What do Israelis gain by delving into Japanese culture?

Israelis, I’m discovering fast, have a lot to teach me about the nation and the culture I lived amongst for thirty years. I choose my words carefully when I say “amongst.” To live with the Japanese traditions day in and out with the goal of perfecting one of their classic art forms is something that to my great surprise I find that Israelis take seriously when they go to Japan to study one of the traditional arts.

I’m in the process now of writing on this topic. Geographically speaking, culturally, linguistically and religiously speaking, even I can’t think of two more different mindsets than that of Israelis and Japanese. Israelis are emotionally demonstrative to a fault whereas Japanese are so reserved that one can easily mistaken typical Japanese reserve for national depression.

Then again, to meet Japanese artists is a powerful way to break through a veneer of correctness and untouchability and get to know their creative and light-filled ways of living. That was what I thought in the three decades I interviewed Japanese artists and artisans whose passion for their life work made writing their stories down one of the joys of my life.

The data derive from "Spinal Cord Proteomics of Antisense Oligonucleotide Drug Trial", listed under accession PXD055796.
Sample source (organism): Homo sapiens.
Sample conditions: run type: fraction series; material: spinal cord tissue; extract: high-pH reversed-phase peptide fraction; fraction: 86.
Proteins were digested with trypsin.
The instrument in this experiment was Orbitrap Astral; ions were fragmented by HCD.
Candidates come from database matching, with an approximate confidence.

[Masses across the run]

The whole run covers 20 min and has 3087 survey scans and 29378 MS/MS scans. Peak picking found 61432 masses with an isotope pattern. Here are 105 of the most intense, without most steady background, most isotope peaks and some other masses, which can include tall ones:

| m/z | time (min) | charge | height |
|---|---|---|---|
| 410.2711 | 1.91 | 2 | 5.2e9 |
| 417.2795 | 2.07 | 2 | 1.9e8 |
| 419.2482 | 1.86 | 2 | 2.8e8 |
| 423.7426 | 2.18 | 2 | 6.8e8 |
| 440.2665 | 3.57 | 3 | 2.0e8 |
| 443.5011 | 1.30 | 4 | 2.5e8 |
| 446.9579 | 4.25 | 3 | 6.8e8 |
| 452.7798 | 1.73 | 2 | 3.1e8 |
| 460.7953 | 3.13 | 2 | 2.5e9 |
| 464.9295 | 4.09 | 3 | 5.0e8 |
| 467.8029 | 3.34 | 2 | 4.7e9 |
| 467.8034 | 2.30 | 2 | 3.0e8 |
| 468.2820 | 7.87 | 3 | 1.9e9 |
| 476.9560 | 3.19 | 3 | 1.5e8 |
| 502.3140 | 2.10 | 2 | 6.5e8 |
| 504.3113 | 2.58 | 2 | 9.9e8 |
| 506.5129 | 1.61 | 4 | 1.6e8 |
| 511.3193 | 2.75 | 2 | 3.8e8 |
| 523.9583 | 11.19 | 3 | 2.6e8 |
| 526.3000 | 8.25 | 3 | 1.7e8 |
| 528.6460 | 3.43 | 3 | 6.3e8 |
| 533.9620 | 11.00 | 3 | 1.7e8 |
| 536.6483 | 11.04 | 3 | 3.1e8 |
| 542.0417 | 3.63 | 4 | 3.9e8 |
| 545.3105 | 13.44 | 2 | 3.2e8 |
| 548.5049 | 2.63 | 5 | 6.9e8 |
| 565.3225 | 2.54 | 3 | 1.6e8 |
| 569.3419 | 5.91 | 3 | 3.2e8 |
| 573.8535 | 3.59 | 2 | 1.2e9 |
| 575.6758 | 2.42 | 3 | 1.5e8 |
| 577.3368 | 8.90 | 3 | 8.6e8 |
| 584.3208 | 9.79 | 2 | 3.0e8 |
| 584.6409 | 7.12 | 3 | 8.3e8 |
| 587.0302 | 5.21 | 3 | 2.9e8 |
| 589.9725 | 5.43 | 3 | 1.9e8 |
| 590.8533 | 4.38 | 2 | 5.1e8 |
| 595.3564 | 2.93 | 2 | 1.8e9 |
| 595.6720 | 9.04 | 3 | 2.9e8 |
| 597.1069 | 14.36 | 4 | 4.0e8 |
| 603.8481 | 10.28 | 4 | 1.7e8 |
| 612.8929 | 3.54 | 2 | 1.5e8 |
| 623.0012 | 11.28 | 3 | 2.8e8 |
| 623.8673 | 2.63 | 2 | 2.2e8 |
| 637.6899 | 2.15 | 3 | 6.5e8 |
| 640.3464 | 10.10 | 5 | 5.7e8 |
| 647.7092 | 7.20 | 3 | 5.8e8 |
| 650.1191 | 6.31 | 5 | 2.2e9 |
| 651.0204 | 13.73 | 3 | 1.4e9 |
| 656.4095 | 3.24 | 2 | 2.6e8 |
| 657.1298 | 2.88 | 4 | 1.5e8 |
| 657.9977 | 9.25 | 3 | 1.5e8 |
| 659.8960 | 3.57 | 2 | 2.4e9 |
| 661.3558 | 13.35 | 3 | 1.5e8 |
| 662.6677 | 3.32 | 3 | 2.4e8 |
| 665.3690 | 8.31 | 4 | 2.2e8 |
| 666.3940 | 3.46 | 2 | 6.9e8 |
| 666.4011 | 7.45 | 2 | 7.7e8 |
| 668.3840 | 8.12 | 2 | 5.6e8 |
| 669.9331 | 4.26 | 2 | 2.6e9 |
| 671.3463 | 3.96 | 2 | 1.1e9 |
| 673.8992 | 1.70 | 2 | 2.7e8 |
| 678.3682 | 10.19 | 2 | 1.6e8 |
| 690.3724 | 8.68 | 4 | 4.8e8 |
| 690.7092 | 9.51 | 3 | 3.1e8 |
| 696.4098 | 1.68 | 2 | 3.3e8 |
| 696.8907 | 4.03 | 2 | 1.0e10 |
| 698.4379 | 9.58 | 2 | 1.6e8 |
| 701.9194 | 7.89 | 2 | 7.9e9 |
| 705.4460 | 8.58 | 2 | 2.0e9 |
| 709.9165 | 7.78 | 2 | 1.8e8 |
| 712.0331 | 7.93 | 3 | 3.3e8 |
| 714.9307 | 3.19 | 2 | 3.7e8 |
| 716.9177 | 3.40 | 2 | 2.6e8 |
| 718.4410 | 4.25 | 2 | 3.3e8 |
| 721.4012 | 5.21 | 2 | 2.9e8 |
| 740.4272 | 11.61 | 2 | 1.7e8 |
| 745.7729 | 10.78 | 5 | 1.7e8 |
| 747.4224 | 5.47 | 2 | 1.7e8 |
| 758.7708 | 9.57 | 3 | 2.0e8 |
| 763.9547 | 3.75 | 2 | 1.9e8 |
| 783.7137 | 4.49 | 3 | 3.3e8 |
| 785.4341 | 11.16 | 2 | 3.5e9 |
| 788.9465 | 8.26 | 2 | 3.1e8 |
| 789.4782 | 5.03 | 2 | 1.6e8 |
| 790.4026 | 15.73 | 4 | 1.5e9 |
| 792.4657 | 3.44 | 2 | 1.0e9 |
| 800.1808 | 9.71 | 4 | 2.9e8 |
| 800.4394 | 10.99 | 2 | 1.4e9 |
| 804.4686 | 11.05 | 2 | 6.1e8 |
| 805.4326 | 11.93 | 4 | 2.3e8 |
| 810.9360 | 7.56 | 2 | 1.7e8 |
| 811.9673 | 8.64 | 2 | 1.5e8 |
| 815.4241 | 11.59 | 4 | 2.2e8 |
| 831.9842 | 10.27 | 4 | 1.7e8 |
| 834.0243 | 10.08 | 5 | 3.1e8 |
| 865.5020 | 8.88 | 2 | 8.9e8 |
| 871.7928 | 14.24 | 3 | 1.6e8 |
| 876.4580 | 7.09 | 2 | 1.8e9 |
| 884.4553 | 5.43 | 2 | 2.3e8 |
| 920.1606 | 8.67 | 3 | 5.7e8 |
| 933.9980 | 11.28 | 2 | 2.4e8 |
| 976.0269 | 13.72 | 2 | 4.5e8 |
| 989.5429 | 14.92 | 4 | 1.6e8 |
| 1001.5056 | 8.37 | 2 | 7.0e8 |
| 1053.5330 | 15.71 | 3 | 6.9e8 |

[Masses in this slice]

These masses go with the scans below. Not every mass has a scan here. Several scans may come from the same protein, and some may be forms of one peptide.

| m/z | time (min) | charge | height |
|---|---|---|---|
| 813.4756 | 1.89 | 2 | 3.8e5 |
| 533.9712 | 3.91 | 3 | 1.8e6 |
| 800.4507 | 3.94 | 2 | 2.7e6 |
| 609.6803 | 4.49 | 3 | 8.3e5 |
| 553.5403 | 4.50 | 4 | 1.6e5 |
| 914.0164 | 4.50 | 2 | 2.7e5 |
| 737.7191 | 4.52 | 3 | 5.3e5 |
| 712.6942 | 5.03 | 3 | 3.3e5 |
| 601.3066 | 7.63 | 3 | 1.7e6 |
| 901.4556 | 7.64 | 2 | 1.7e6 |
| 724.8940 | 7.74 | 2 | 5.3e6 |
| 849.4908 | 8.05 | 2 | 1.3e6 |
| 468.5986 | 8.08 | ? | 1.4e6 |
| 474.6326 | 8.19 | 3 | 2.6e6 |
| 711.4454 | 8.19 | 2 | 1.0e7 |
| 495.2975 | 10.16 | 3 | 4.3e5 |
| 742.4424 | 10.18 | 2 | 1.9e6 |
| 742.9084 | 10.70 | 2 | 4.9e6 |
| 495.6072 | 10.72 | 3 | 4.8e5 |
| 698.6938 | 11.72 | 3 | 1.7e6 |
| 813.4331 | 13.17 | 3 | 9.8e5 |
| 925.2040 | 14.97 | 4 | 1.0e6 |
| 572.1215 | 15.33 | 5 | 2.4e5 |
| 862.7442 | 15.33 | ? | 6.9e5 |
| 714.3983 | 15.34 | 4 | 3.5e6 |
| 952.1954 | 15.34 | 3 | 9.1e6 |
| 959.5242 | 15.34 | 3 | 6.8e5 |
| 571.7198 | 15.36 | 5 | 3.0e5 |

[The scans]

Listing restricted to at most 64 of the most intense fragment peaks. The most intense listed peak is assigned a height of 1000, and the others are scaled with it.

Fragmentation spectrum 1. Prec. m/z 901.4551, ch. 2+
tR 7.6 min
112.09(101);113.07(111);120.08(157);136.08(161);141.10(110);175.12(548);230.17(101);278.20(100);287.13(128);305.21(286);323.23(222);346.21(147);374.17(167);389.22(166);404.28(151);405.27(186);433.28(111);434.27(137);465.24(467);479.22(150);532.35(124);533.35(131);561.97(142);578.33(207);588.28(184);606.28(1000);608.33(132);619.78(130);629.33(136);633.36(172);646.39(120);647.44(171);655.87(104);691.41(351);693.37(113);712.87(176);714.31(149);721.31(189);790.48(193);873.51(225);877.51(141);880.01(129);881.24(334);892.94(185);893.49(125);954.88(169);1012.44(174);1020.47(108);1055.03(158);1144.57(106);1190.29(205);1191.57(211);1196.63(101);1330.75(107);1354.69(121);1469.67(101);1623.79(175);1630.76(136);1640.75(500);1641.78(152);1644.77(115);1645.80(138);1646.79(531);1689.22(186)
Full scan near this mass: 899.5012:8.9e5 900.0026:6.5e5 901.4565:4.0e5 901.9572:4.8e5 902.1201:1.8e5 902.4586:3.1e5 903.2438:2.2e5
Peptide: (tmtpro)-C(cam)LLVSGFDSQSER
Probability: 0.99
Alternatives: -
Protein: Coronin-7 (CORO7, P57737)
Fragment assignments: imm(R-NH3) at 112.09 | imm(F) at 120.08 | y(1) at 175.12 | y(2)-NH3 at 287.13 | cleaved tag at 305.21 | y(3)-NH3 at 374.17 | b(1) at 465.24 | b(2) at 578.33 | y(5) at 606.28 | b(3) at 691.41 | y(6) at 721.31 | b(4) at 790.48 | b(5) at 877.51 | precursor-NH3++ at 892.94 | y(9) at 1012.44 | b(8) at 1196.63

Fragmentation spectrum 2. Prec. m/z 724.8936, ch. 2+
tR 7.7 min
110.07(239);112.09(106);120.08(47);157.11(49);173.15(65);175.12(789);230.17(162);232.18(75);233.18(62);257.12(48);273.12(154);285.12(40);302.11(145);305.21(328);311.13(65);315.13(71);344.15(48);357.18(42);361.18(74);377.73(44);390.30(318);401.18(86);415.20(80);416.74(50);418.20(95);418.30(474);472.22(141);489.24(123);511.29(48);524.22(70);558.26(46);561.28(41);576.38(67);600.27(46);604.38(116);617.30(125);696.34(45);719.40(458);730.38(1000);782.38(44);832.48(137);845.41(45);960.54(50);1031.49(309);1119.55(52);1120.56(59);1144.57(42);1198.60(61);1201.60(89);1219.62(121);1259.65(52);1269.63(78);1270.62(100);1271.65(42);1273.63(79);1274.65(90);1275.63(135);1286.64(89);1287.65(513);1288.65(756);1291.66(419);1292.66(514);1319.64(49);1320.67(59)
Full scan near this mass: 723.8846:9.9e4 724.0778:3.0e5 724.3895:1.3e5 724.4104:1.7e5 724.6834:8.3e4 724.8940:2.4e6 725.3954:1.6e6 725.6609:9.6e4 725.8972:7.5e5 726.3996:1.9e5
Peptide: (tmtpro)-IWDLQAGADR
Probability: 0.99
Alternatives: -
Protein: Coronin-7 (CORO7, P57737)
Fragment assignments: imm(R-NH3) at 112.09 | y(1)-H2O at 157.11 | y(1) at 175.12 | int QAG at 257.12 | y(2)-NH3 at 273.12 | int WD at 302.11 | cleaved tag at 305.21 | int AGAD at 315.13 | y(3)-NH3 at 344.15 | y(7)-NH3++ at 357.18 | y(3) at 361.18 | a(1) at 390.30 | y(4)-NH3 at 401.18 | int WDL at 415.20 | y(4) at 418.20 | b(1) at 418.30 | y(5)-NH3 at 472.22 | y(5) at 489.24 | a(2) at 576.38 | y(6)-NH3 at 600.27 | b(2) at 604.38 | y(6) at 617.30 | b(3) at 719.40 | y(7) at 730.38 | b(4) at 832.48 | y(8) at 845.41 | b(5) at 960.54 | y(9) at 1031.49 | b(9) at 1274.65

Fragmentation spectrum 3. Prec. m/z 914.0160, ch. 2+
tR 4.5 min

Now here come a very unexpected twist of fate. I’m about to interview and write up the stories of Israelis who went to Japan and were transformed by the experience of opening up to the Japanese heart and soul of creativity that comes with teaching what they know. Some teachers have students. Some lecture. Some create the most thrilling youtubes imaginable.

Tonight this question leads me to look at some beautiful sites showing the work of Japanese artists I never knew about when I lived in Japan. Tomoko Fuse, a world-class paper-folding artist, is one artist I would have loved to interview and get to know. Her work is breathtaking, monumental, subtle as she takes origami to new heights.


What do you think?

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